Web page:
The idea of a monobath is not a new one. If you’ve followed my online work you’ll know I’ve made my own based on a formula first put forward by Donald Qualls back in 2004 based on the HC-110 developer (a favourite of mine). When Michael Raso (of the Film Photography Project) started talking about their own Monobath I didn’t give it a second look (to be honest). While I enjoyed the ease of a single step that will develop, stop, and fix a roll of film a welcome break from the amount of work that goes into developing a roll of film, it felt like cheating. But as I’m a part of the FPP team (yes, I’m Canadian behind the show notes), so when I was offered a bottle of the new FPP Super Monobath, I wasn’t going to say no! I mean, I had seen the online results and they looked a lot better than the ones I got from my one and only roll through HC-M (HC-110 Monobath). Sadly I never worked with the formula beyond that one roll as it got lost in the big shuffle when I moved during the months preceding my marriage.

Battle of Fort George - July 2015
From my one and only attempt at using a monobath before the FPP formula. It really isn’t too bad a result.
Nikon F2 Photomic – AI-S Nikkor 105mm 1:2.5 – Kodak Tri-X 400 – HC-M (monobath) 10:00 @ 24C

The one thing I liked right off the bat with the FPP Super Monobath is that there was a tested time for my preferred developing temperature, that of 20C or 68F. And it came tested from a couple of trusted sources, that of Leslie Lazenby and Mat Marrash. When the bottle arrived I was neck deep in other things and didn’t have a chance to test it until the summer and I was presented with several rolls to develop and not wanting to whip up a full batch of chemistry that is developer, stop bath, and fixer, I thought, well why not try out thing monobath. And the results, well they are pretty awesome. Thankfully the Film Photography Project has run tests on most of the film stocks available still today fresh and some that are of a more classic nature. So I started off first with a roll that had been tested that of TMax 100. I also tested it through a camera that I was freshly shooting the Maxxum 7000 (also on George Eastman’s Birthday). I can remember exclaiming to my wife how happy I was with the results, blown away was more like it. These results far exceed that of my earlier experiment and the best part was that I could do it all at 20C, so no need for a tempering bath to get it up to the right temperature.

FPP Super Monobath Test - Roll 01
Minolta Maxxum 7000 – Minolta AF 35-70mm 1:4 – Kodak TMax 100 – FPP Super Monobath (Stock) 5:30 @ 20C
FPP Super Monobath Test - Roll 01
Minolta Maxxum 7000 – Minolta AF 35-70mm 1:4 – Kodak TMax 100 – FPP Super Monobath (Stock) 5:30 @ 20C
FPP Super Monobath Test - Roll 01
Minolta Maxxum 7000 – Minolta AF 35-70mm 1:4 – Kodak TMax 100 – FPP Super Monobath (Stock) 5:30 @ 20C

For my second roll, I decided to increase the film speed ever so slightly and went with Kodak Plus-X to see how it responded. I wasn’t as pleased this time around, though the images were there they seemed a little underdeveloped and the grain had increased beyond that which I know from Plus-X. It could be due to age and the harsh nature of a monobath. I think a fresher roll might yield better results, but still, Plus-X would not be my first choice.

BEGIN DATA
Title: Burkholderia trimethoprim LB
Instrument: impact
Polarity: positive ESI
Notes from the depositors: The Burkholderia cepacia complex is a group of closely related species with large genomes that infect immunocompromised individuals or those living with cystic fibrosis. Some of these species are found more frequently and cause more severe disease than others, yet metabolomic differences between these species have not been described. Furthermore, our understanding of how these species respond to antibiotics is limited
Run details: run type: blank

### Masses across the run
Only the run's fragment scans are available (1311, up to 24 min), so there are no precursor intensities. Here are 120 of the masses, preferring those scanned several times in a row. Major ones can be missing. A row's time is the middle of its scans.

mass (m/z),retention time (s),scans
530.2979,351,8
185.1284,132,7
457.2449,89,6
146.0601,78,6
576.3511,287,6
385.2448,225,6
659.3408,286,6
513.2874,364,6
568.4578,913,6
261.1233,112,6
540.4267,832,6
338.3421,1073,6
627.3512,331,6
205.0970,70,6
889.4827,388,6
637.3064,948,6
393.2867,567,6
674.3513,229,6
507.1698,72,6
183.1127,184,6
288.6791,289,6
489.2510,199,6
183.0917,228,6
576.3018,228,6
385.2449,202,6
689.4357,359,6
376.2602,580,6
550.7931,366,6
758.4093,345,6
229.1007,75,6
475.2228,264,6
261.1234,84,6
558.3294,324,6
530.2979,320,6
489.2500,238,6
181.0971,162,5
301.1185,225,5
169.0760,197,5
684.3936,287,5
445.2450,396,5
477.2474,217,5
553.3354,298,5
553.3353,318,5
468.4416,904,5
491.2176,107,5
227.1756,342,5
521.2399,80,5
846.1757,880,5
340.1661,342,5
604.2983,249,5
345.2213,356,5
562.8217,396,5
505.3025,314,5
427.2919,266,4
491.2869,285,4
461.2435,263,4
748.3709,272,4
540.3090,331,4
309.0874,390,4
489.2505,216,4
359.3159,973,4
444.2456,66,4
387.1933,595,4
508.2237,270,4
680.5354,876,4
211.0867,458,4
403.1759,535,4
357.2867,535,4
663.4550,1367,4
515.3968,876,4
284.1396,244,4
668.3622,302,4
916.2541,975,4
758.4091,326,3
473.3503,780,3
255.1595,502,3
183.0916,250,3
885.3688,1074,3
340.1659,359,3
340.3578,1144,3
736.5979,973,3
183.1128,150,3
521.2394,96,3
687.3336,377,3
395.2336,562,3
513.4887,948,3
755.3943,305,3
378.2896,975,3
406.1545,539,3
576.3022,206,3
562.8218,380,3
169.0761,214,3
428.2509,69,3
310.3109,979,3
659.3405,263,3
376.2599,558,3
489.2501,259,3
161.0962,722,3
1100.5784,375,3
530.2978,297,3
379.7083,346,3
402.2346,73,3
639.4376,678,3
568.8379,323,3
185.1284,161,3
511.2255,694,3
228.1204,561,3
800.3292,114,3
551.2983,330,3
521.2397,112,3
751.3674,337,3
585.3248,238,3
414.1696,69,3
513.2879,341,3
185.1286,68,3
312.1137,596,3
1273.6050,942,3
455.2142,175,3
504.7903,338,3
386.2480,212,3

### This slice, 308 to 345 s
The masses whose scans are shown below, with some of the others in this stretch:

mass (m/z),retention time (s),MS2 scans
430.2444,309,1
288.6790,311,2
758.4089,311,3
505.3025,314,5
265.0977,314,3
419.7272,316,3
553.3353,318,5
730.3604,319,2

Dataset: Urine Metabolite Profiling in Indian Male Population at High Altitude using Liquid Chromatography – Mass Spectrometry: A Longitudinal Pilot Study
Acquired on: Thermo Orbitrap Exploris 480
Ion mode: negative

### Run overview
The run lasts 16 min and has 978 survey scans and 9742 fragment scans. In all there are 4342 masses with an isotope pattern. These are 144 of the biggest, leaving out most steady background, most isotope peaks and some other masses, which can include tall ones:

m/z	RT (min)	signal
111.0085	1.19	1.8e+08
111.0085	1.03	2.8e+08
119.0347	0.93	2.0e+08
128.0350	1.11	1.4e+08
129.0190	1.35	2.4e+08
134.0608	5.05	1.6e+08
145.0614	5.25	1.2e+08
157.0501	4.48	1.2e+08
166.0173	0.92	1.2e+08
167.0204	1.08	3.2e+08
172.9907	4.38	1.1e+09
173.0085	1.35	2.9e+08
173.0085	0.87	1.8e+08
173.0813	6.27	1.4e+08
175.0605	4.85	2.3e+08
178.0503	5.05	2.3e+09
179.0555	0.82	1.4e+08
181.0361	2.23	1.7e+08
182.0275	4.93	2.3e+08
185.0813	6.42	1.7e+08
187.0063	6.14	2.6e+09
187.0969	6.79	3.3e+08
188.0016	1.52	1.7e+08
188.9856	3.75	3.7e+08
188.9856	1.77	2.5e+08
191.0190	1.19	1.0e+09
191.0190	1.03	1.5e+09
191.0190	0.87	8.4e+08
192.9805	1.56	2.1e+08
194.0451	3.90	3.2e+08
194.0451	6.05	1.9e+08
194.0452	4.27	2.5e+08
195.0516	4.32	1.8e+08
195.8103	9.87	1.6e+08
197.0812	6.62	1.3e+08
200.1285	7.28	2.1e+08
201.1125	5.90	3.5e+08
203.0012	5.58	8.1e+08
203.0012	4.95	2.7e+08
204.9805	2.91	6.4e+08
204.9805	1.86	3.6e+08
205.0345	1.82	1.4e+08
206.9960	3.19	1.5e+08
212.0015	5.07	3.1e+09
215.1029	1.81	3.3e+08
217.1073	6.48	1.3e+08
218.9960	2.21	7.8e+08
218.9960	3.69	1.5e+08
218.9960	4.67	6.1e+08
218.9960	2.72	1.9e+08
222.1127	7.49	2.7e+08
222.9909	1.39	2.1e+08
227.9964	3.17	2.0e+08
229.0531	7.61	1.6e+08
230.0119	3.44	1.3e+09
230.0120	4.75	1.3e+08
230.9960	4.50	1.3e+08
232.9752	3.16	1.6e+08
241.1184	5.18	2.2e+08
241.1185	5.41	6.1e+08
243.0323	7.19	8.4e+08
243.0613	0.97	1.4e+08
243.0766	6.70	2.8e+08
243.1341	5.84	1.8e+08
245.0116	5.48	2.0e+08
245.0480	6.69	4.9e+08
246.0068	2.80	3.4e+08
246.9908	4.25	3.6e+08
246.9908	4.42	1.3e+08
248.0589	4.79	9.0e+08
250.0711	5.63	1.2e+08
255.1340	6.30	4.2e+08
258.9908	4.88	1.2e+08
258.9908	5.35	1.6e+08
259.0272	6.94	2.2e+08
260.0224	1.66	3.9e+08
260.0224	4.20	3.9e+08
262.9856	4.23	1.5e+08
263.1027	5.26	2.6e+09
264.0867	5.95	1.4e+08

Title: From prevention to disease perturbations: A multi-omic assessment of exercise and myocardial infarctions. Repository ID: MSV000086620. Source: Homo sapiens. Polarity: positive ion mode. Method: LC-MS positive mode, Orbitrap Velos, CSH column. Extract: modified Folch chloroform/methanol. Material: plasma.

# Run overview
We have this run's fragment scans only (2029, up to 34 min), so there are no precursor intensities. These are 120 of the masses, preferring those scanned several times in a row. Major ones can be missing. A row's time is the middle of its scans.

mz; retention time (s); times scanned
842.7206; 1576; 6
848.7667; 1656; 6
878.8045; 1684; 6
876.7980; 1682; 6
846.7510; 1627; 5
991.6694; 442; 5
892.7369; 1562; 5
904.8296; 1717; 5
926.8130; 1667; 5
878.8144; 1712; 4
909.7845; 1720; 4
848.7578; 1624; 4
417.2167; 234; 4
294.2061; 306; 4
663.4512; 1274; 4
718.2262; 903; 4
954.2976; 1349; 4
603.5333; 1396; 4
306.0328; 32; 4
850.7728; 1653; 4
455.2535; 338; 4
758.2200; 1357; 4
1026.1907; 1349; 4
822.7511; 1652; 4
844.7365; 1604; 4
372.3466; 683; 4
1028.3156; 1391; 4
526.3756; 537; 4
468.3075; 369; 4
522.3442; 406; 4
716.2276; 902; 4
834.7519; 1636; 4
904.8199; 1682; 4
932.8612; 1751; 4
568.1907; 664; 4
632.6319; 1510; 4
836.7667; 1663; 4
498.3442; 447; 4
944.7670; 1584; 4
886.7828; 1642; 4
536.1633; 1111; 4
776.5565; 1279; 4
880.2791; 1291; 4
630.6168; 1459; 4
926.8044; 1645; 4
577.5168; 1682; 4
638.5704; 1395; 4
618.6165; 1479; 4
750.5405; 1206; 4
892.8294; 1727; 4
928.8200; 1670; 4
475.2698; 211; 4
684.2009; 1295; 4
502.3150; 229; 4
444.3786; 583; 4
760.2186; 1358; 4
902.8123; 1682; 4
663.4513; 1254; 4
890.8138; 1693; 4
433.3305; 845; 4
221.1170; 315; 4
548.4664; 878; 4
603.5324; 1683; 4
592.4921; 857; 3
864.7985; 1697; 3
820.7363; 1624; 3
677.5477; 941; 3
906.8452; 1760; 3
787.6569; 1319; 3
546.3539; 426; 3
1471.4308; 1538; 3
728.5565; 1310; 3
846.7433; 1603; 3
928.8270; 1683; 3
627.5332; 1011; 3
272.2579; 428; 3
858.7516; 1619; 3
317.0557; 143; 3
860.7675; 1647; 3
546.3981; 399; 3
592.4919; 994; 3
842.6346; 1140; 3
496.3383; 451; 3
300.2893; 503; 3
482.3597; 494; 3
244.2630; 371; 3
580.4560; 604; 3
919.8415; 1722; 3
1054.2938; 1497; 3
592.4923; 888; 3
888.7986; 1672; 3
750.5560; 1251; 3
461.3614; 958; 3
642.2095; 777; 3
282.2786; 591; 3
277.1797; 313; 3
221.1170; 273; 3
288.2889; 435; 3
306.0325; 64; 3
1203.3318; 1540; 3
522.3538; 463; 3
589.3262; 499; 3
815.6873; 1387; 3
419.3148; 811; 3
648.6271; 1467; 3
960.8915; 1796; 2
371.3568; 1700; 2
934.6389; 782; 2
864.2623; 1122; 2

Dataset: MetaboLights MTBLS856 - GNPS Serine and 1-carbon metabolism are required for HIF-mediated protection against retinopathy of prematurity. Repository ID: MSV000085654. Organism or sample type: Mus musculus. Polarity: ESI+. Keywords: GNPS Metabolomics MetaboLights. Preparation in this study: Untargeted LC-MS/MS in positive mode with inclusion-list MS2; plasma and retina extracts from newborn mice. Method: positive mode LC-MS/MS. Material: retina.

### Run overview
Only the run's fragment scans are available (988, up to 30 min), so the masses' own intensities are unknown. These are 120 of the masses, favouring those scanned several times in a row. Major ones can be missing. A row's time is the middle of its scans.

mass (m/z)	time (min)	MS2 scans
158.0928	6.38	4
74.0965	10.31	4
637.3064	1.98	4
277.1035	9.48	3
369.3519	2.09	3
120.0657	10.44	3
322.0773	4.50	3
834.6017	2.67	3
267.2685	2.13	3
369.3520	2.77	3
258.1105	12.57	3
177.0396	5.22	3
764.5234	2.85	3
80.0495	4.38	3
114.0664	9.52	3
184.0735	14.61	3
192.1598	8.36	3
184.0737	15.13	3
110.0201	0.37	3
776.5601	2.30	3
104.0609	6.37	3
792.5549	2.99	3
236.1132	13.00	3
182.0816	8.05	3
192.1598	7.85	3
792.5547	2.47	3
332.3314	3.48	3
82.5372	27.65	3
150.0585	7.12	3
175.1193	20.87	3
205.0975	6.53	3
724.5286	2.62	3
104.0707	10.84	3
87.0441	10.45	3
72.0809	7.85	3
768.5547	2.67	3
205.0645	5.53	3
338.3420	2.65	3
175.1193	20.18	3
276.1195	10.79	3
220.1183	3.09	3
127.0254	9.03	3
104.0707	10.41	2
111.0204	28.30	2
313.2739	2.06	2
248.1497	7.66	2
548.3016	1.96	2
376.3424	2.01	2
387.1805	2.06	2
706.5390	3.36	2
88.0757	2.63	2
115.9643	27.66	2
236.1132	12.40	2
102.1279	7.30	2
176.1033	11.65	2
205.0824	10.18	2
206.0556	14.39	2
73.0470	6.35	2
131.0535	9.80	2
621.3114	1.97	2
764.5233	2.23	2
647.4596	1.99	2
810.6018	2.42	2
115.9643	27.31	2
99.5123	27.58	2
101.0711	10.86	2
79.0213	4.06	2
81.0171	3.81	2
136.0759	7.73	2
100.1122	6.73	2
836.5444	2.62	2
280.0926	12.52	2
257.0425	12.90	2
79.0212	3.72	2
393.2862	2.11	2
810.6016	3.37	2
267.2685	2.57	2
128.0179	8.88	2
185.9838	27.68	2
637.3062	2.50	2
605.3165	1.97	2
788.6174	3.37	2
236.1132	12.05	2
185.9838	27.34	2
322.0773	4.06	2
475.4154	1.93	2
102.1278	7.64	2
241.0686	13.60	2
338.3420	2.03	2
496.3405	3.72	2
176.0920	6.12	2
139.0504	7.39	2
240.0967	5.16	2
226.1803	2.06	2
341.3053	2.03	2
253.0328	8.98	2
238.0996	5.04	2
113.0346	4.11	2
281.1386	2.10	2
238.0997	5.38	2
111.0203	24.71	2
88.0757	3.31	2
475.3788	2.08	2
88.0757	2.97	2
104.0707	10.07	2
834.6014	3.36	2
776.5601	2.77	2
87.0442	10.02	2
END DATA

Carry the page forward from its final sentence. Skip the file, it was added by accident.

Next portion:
The Town Hall
Nikon F5 – AF Nikkor 28-105mm 1:3.5-4.5D – Kodak Plus-X – FPP Super Monobath (Stock) 5:30 @ 20C
Brick Detail
Nikon F5 – AF Nikkor 28-105mm 1:3.5-4.5D – Kodak Plus-X – FPP Super Monobath (Stock) 5:30 @ 20C
FPP Super Monobath Test - Roll 02
Minolta XE-7 – Minolta Rokkor-X PF 1:1.7 f=50mm – Kodak Plus-X – FPP Super Monobath (Stock) 5:30 @ 20C
FPP Super Monobath Test - Roll 02
Minolta XE-7 – Minolta Rokkor-X PF 1:1.7 f=50mm – Kodak Plus-X – FPP Super Monobath (Stock) 5:30 @ 20C

For the final roll, I thought to go something bigger, and that became my undoing. These turned out way underdeveloped. So I can probably peg the issue to one of two things. The first being that Atomic-X does not like the FPP Super Monobath, that I highly doubt as the developer does work well with similar speed films and was tested with Ilford Delta and Traditional films. The second issue is the more likely one, that the developer was toast. I had already pumped through three rolls of 35mm, so expecting it to develop four sheets of 4×5 the chemicals probably were like ‘nope’ and that was that. But that being said, there’s certainly potential here for using the FPP Super Monobath with sheet films, especially Atomic-X. Just make sure to use a fresh bottle.

FPP Super Monobath - Test 03
Pacemaker Crown Graphic – Fuji Fujinon-W 1:5.6/125 – New55 Atomic-X – FPP Super Monobath (Stock) 5:30 @ 20C
FPP Super Monobath - Test 03
Pacemaker Crown Graphic – Schneider-Kreuznach Symmar-S 1:5.6/210 – New55 Atomic-X – FPP Super Monobath (Stock) 5:30 @ 20C

So for me, I feel that the developer is designed primarily for roll films, sticking to 35mm or 120, and probably is good for 4-5 rolls with the 1L bottle. Personally, I would stick to films that are ASA-100, so your Ilford Delta 100, Acros 100, and TMax 100 for the best results. Developing for 5.5 to 6 minutes depending on the results, with an initial agitation of 5-10 seconds, then a couple inversions every minute or so. If you want to try it out, you can pick up a bottle through the FPP Store!

1 Comment

  1. Alex, thanks for the write up. Please do not limit yourself to 100 ISO film, Super Monobath works these faster films as well.
    Arista Premium 400
    Arista EDU Ultra 400
    Ilford Pan 400
    Iiford HP5+ 400
    Kodak Double-X 5222 200
    Kodak Tri-X 400
    Lomography Lady Grey 400
    Arista Premium 400
    Arista EDU Ultra 400
    Fomapan 200
    FPP BW 200
    Fuji Neopan 100ss
    Ilford Pan 400
    Iiford HP5+ 400
    Kodak Tri-X 400
    Lomography Lady Grey 400
    Rollie Infrared IR400
    Ultrafine T-Grain 400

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